John Oliver rips greedy sports team owners who blackmail cities into building them absurd stadiums
John Oliver - Last Week Tonight

Admitting that he loves sports --saying the only times he cries is when watching "actors playing coaches deliver inspirational speeches set to stirring music" -- Last Week Tonight host John Oliver decried the "ridiculous" stadiums being built for billionaire professional sport team owners with taxpayer dollars.


Noting that newer sport stadiums have become garish pleasure palaces -- showing clips  of stadiums with plush sky boxes featuring snakeskin-covered seats, swimming pools, and even a Florida stadium featuring a massive fish tank built behind home plate -- Oliver pointed out that the stadiums are increasingly being built for billionaires with taxpayer money, resulting in school cutbacks and curtailed social services.

“The vast majority of stadiums are made using public money,” said Oliver, pointing to a 2012 report showing “$12 billion has been spent on the 51 new facilities opened between 2000 and 2010.”

"And most of them look like they were designed by a coked-up Willy Wonka,” Oliver wryly pointed out.

In the case of Detroit, the cash-strapped city approved $280 million in taxpayer money for a new stadium for the NHL Red Wings, despite the fact that Red Wings owner Mike Ilitch, founder of the Little Caesar’s pizza chain, is worth an estimated $5.1 billion.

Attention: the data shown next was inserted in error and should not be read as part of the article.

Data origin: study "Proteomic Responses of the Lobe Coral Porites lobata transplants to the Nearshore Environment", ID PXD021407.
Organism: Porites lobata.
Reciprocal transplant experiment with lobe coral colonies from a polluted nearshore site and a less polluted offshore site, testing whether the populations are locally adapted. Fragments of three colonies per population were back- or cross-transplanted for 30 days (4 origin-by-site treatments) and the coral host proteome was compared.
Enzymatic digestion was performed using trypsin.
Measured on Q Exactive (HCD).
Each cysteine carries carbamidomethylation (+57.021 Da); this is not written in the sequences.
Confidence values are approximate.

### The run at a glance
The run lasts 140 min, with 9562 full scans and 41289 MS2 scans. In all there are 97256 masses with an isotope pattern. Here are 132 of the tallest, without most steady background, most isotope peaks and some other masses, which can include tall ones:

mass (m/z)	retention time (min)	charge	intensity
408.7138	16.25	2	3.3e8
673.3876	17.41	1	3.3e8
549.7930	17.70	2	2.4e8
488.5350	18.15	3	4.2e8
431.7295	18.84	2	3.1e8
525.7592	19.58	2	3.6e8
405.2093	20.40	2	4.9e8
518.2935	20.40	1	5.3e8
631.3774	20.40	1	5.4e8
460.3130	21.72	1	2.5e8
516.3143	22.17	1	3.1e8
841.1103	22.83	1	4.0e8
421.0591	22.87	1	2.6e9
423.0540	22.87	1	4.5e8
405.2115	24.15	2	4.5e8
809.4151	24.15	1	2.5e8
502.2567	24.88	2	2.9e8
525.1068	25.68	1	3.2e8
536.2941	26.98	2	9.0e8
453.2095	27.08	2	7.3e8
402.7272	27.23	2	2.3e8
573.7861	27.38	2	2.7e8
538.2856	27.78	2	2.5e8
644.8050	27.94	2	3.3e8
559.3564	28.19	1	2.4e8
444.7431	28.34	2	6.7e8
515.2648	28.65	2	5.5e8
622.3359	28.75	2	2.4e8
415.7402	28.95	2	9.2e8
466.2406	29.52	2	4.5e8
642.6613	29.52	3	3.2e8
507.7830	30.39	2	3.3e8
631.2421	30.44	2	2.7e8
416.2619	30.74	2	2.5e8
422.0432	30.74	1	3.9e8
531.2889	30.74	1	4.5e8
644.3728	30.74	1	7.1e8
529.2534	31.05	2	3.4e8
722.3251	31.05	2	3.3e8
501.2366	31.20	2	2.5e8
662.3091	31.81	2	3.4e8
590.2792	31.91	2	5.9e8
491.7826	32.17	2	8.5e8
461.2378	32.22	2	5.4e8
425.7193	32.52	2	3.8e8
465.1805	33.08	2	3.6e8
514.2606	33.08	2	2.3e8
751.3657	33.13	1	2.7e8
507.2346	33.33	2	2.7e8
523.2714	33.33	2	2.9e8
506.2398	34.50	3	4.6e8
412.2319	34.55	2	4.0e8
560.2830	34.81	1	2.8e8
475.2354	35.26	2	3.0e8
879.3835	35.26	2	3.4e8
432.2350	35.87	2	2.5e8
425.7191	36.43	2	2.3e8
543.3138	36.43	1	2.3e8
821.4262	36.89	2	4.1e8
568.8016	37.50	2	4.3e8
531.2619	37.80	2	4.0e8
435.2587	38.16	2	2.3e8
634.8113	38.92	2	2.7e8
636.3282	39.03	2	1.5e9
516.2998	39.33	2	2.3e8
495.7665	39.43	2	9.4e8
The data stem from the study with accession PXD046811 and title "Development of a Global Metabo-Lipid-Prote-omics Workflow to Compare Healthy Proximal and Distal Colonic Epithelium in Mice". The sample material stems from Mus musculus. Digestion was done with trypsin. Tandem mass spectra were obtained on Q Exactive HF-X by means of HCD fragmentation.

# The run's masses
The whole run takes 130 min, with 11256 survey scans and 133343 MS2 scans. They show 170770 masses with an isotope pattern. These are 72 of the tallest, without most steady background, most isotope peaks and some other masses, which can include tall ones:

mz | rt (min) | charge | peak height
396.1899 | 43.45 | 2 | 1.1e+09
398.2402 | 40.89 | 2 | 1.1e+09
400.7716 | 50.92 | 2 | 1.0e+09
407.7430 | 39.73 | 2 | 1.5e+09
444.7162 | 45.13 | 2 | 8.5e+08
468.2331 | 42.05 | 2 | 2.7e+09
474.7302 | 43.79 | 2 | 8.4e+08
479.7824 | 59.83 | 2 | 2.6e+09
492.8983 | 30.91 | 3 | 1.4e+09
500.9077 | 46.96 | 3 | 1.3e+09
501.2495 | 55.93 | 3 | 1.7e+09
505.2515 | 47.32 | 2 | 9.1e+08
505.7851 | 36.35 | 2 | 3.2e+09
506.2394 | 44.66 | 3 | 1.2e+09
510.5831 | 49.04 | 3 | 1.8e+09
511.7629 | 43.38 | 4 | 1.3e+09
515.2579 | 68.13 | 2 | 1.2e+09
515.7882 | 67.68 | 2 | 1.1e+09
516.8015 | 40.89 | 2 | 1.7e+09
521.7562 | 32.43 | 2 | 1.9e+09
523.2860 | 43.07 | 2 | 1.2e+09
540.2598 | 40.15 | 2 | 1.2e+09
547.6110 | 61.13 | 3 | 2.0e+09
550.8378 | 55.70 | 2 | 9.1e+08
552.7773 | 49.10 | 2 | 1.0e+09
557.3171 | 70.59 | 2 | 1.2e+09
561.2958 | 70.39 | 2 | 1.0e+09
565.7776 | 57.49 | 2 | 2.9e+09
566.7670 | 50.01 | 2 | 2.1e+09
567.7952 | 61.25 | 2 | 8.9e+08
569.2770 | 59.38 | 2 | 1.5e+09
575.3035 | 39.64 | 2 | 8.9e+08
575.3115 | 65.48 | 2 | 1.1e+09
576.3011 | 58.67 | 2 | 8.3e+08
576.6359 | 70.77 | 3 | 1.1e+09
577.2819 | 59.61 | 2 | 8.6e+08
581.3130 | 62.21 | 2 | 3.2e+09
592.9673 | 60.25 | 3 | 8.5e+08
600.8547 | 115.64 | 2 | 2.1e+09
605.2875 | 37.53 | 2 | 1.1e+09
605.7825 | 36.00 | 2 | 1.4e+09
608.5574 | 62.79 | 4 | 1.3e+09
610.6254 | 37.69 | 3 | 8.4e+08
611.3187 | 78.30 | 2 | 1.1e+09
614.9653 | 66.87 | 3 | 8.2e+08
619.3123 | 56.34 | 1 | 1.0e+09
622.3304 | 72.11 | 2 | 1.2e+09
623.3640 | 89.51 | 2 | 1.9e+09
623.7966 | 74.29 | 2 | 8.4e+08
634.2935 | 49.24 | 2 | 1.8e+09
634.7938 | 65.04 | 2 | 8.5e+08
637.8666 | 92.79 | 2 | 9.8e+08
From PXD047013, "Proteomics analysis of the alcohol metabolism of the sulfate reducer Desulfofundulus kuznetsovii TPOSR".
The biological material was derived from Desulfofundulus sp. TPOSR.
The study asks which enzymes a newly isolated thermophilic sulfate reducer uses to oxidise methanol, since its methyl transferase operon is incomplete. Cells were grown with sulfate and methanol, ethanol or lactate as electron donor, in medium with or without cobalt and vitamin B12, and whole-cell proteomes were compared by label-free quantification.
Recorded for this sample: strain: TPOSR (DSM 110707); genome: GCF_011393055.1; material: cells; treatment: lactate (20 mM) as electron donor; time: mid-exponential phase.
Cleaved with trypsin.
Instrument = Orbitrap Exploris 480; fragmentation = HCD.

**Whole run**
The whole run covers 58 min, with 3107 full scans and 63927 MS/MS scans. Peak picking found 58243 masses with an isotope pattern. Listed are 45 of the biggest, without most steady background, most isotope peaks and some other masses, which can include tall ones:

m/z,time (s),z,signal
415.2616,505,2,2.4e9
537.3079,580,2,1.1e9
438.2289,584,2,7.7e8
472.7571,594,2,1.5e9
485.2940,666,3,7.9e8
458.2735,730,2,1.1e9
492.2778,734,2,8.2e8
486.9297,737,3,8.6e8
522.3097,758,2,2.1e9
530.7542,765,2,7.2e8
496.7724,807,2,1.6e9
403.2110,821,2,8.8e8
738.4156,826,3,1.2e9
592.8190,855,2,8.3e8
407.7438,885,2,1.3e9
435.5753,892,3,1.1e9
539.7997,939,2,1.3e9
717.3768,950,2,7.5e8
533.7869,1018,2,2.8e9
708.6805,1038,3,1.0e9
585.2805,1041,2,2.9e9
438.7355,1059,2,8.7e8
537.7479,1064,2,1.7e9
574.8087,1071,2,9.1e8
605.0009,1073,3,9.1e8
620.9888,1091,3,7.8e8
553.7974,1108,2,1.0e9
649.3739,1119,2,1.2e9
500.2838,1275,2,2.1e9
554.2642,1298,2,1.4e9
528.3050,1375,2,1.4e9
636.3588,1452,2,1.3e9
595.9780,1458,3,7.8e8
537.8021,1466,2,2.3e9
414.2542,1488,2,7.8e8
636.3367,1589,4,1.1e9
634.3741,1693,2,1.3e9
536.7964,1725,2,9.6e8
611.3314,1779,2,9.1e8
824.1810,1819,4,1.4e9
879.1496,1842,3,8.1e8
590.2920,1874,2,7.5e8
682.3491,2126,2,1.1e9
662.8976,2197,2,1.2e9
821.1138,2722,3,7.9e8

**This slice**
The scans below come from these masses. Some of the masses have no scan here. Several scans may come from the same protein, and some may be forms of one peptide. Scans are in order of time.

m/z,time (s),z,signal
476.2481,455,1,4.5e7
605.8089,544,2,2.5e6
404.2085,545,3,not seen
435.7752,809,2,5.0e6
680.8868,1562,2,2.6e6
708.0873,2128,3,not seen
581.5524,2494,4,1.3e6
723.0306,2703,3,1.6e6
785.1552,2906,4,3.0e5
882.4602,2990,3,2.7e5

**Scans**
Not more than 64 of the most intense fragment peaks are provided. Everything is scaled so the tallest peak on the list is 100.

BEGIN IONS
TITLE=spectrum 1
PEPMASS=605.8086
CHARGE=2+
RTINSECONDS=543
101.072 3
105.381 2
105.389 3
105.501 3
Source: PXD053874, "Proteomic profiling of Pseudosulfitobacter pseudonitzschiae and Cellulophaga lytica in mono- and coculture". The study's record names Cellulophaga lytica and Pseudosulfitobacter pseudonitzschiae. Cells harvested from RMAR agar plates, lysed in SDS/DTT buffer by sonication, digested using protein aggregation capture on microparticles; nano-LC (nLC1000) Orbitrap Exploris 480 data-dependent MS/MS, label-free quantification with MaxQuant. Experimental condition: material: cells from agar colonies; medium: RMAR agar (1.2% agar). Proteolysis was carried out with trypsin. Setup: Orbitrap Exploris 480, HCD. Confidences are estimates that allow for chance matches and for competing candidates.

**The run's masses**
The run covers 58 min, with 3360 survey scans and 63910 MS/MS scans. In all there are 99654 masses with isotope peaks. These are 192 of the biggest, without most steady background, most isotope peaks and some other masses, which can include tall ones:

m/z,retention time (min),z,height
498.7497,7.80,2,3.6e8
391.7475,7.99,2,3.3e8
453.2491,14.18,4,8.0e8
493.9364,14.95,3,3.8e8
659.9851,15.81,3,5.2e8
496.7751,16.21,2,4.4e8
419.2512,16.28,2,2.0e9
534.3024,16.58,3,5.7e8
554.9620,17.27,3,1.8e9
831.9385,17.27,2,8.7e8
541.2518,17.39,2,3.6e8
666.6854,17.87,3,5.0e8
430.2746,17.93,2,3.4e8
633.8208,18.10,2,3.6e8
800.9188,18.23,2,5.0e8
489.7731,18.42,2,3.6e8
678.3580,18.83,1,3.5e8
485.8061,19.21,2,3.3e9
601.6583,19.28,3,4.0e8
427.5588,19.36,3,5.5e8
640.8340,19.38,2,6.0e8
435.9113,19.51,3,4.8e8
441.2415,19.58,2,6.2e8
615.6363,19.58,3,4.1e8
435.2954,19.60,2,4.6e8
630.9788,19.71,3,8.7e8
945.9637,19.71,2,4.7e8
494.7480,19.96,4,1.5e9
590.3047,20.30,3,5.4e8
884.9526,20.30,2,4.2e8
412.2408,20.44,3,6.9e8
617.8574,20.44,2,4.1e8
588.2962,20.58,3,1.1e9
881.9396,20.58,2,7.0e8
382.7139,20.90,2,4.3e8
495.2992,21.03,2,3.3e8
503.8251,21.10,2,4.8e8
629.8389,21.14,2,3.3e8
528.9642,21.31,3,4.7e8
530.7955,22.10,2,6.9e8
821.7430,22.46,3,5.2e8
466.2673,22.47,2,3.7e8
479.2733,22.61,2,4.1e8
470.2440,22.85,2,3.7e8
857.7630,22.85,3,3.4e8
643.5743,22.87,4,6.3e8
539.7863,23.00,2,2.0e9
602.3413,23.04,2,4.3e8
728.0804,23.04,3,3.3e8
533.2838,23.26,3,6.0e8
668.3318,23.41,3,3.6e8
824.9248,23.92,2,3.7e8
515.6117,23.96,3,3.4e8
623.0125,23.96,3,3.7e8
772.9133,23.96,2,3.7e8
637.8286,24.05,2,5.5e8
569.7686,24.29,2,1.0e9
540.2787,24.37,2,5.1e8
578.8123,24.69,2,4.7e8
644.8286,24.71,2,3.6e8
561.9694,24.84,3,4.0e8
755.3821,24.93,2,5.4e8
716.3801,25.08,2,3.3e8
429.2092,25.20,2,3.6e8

"That's a little hard to swallow," Oliver said. "I mean, sure, not as hard to swallow as Little Caesar's Crazy bread with an assortment of Caesar dips -- but still pretty hard"

Oliver also pointed to the number of NFL team owners (currently standing at three) threatening hometown fans and politicians with pulling up stakes and moving to Los Angeles if taxpayers don't shell out hundreds of millions dollars for a new stadium to house their privately held, and incredibly valuable, football teams.

Of particular note is the San Diego Chargers using a perfectly awful hip-hop video to rally fans to pressure local politicians in California's second largest city to save the team from LA -- at a cost to taxpayers of an estimated $900 million dollars.

Watch the video below from Last Week Tonight: